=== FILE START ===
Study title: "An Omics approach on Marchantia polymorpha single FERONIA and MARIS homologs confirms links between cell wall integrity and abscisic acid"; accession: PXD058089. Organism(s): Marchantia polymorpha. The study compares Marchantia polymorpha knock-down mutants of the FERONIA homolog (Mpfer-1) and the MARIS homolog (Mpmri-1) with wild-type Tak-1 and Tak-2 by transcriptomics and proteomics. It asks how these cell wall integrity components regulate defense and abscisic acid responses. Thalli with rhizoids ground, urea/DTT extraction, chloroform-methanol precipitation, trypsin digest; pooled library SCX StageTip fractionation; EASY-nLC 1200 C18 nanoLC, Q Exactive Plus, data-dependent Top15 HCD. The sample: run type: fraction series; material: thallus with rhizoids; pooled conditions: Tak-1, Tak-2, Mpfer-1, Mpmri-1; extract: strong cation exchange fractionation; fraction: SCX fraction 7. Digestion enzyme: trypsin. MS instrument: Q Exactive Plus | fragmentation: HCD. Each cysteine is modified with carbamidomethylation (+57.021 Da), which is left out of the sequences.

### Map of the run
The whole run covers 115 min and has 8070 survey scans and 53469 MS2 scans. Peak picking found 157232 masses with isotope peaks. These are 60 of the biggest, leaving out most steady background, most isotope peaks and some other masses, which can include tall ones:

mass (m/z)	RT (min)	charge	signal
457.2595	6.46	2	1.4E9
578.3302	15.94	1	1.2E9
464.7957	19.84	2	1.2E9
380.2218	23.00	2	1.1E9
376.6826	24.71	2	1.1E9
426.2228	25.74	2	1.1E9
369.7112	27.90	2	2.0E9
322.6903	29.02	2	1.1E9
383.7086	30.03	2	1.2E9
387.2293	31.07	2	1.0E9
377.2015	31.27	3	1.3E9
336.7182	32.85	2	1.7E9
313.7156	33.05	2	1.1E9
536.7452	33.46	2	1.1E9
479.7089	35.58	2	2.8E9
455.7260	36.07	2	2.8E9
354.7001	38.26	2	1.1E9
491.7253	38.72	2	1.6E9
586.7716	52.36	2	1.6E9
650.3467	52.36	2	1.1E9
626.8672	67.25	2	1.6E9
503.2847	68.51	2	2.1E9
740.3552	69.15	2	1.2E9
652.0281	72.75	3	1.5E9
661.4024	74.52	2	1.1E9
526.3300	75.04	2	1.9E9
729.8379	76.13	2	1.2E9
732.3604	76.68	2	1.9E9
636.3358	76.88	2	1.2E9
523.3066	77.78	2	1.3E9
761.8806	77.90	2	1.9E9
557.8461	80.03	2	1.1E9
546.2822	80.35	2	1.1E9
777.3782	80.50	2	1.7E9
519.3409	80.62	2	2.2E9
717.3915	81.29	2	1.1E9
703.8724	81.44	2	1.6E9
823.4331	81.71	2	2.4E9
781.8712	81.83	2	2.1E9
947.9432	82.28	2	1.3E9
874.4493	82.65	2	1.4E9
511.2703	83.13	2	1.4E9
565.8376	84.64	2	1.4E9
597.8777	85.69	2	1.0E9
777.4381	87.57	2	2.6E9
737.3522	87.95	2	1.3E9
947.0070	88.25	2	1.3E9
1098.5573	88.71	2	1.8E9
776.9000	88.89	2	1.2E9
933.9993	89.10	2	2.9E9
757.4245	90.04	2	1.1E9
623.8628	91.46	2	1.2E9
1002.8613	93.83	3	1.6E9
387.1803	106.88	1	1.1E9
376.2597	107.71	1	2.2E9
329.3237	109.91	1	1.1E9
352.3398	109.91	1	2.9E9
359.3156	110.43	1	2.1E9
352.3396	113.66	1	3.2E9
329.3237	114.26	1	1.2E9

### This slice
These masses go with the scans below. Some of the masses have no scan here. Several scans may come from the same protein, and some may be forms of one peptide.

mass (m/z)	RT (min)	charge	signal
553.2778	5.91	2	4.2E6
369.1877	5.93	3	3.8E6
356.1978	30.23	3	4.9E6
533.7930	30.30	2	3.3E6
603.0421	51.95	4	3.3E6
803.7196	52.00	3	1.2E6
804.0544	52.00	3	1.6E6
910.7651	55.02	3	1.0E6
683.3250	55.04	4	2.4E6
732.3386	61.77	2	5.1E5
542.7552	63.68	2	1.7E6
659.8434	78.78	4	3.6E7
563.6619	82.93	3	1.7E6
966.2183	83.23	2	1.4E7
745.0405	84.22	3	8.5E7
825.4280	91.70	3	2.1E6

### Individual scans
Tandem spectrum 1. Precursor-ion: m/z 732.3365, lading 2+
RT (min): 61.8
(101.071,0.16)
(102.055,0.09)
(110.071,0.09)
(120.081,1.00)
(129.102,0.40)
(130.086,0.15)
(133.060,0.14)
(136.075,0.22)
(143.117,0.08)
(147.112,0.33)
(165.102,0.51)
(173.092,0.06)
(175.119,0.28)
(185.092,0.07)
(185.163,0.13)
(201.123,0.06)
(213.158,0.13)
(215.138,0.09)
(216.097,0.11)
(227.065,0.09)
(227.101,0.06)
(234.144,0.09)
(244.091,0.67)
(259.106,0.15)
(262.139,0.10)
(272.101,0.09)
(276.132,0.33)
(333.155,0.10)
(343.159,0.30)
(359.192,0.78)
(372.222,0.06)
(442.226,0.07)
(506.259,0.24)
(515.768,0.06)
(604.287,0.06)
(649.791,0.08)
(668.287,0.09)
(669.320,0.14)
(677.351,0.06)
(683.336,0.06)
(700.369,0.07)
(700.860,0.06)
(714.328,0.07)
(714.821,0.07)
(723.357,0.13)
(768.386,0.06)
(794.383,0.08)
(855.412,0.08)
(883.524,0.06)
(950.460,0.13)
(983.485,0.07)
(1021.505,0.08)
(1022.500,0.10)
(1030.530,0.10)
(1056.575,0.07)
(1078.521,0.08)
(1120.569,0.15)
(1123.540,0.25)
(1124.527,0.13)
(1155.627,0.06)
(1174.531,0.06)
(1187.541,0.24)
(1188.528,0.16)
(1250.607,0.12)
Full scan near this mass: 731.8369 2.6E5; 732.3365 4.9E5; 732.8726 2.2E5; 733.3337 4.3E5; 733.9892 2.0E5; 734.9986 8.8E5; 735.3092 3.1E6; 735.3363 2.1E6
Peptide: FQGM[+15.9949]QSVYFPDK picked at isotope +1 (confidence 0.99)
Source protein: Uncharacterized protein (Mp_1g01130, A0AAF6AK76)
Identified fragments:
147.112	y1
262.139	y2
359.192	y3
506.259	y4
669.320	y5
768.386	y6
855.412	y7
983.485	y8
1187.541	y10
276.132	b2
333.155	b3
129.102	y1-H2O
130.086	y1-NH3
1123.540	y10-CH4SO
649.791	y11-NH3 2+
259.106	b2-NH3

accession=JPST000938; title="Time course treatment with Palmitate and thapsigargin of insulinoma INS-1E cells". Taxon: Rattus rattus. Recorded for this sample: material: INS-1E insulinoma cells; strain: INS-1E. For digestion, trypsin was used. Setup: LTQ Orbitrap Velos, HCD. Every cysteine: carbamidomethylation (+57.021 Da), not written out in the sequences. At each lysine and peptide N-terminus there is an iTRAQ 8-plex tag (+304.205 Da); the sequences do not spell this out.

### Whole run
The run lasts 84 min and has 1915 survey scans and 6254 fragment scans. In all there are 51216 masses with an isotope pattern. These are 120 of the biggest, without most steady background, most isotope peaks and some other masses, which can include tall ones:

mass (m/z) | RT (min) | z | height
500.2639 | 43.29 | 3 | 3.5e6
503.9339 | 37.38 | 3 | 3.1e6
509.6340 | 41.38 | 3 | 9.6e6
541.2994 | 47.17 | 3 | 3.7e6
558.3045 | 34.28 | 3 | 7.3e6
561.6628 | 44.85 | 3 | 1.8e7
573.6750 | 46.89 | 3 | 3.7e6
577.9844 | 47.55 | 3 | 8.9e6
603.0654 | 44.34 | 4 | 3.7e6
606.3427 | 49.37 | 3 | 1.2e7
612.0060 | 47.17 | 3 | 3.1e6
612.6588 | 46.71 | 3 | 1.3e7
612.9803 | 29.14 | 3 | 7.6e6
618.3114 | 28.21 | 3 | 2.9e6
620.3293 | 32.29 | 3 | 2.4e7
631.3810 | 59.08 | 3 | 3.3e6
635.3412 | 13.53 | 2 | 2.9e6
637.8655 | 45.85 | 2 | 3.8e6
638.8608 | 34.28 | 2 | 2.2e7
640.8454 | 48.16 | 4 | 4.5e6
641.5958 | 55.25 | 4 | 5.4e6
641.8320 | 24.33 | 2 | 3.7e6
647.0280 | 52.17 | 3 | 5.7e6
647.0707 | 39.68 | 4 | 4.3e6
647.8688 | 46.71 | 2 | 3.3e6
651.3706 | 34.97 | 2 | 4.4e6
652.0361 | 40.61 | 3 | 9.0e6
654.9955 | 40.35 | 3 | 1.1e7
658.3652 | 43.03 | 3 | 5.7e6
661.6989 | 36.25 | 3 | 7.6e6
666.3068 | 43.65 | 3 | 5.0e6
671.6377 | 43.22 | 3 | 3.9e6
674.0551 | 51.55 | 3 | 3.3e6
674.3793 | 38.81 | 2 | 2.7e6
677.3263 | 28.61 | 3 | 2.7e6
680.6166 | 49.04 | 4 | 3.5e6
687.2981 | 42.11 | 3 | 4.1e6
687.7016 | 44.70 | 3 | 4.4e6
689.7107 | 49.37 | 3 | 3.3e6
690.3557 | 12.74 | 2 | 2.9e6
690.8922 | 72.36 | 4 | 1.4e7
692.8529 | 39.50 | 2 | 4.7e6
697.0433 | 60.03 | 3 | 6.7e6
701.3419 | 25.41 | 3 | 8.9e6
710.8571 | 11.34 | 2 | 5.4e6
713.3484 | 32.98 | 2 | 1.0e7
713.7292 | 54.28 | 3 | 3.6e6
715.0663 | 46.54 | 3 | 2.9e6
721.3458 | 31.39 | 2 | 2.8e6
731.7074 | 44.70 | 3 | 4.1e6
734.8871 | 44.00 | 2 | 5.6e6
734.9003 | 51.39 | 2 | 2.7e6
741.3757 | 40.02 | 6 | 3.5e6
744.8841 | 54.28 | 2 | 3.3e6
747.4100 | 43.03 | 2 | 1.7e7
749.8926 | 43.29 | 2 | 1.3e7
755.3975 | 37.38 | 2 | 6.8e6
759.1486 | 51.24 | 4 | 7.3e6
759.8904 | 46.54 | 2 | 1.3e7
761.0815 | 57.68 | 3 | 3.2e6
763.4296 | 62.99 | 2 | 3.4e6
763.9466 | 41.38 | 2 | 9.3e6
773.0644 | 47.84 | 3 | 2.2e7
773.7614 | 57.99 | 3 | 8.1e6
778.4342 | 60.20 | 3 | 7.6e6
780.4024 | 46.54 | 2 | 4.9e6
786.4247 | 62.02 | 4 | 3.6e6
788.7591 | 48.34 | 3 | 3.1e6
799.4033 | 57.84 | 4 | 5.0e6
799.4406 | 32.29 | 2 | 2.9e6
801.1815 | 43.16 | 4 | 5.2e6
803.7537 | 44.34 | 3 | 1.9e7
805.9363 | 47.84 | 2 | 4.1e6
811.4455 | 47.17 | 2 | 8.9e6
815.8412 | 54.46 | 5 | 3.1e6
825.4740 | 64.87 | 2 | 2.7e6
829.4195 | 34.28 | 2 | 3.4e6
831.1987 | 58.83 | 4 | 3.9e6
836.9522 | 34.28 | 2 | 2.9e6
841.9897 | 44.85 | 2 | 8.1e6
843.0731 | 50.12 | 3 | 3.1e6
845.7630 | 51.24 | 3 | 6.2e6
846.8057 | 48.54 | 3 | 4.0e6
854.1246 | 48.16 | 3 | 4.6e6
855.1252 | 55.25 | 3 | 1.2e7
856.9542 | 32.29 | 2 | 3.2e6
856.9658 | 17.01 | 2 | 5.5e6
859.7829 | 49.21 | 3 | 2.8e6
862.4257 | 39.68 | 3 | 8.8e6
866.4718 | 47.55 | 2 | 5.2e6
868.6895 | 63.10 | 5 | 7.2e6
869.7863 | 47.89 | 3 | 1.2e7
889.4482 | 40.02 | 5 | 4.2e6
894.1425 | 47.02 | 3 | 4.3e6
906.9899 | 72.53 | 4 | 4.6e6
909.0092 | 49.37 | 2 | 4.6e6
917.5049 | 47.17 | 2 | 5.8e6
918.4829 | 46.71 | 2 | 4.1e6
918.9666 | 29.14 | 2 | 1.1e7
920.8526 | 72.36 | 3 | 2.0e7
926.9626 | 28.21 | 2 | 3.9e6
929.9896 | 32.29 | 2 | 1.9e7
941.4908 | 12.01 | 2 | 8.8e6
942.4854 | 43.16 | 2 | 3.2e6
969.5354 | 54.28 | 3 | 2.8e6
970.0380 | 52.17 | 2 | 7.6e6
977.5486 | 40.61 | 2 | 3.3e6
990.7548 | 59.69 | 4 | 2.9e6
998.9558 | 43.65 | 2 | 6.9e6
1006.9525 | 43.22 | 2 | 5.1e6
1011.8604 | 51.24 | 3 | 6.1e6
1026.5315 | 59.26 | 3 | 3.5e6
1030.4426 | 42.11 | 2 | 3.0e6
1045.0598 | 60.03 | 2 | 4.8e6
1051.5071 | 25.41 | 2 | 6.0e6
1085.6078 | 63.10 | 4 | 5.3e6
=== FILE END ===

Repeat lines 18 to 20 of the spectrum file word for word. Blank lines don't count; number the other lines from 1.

536.7452	33.46	2	1.1E9
479.7089	35.58	2	2.8E9
455.7260	36.07	2	2.8E9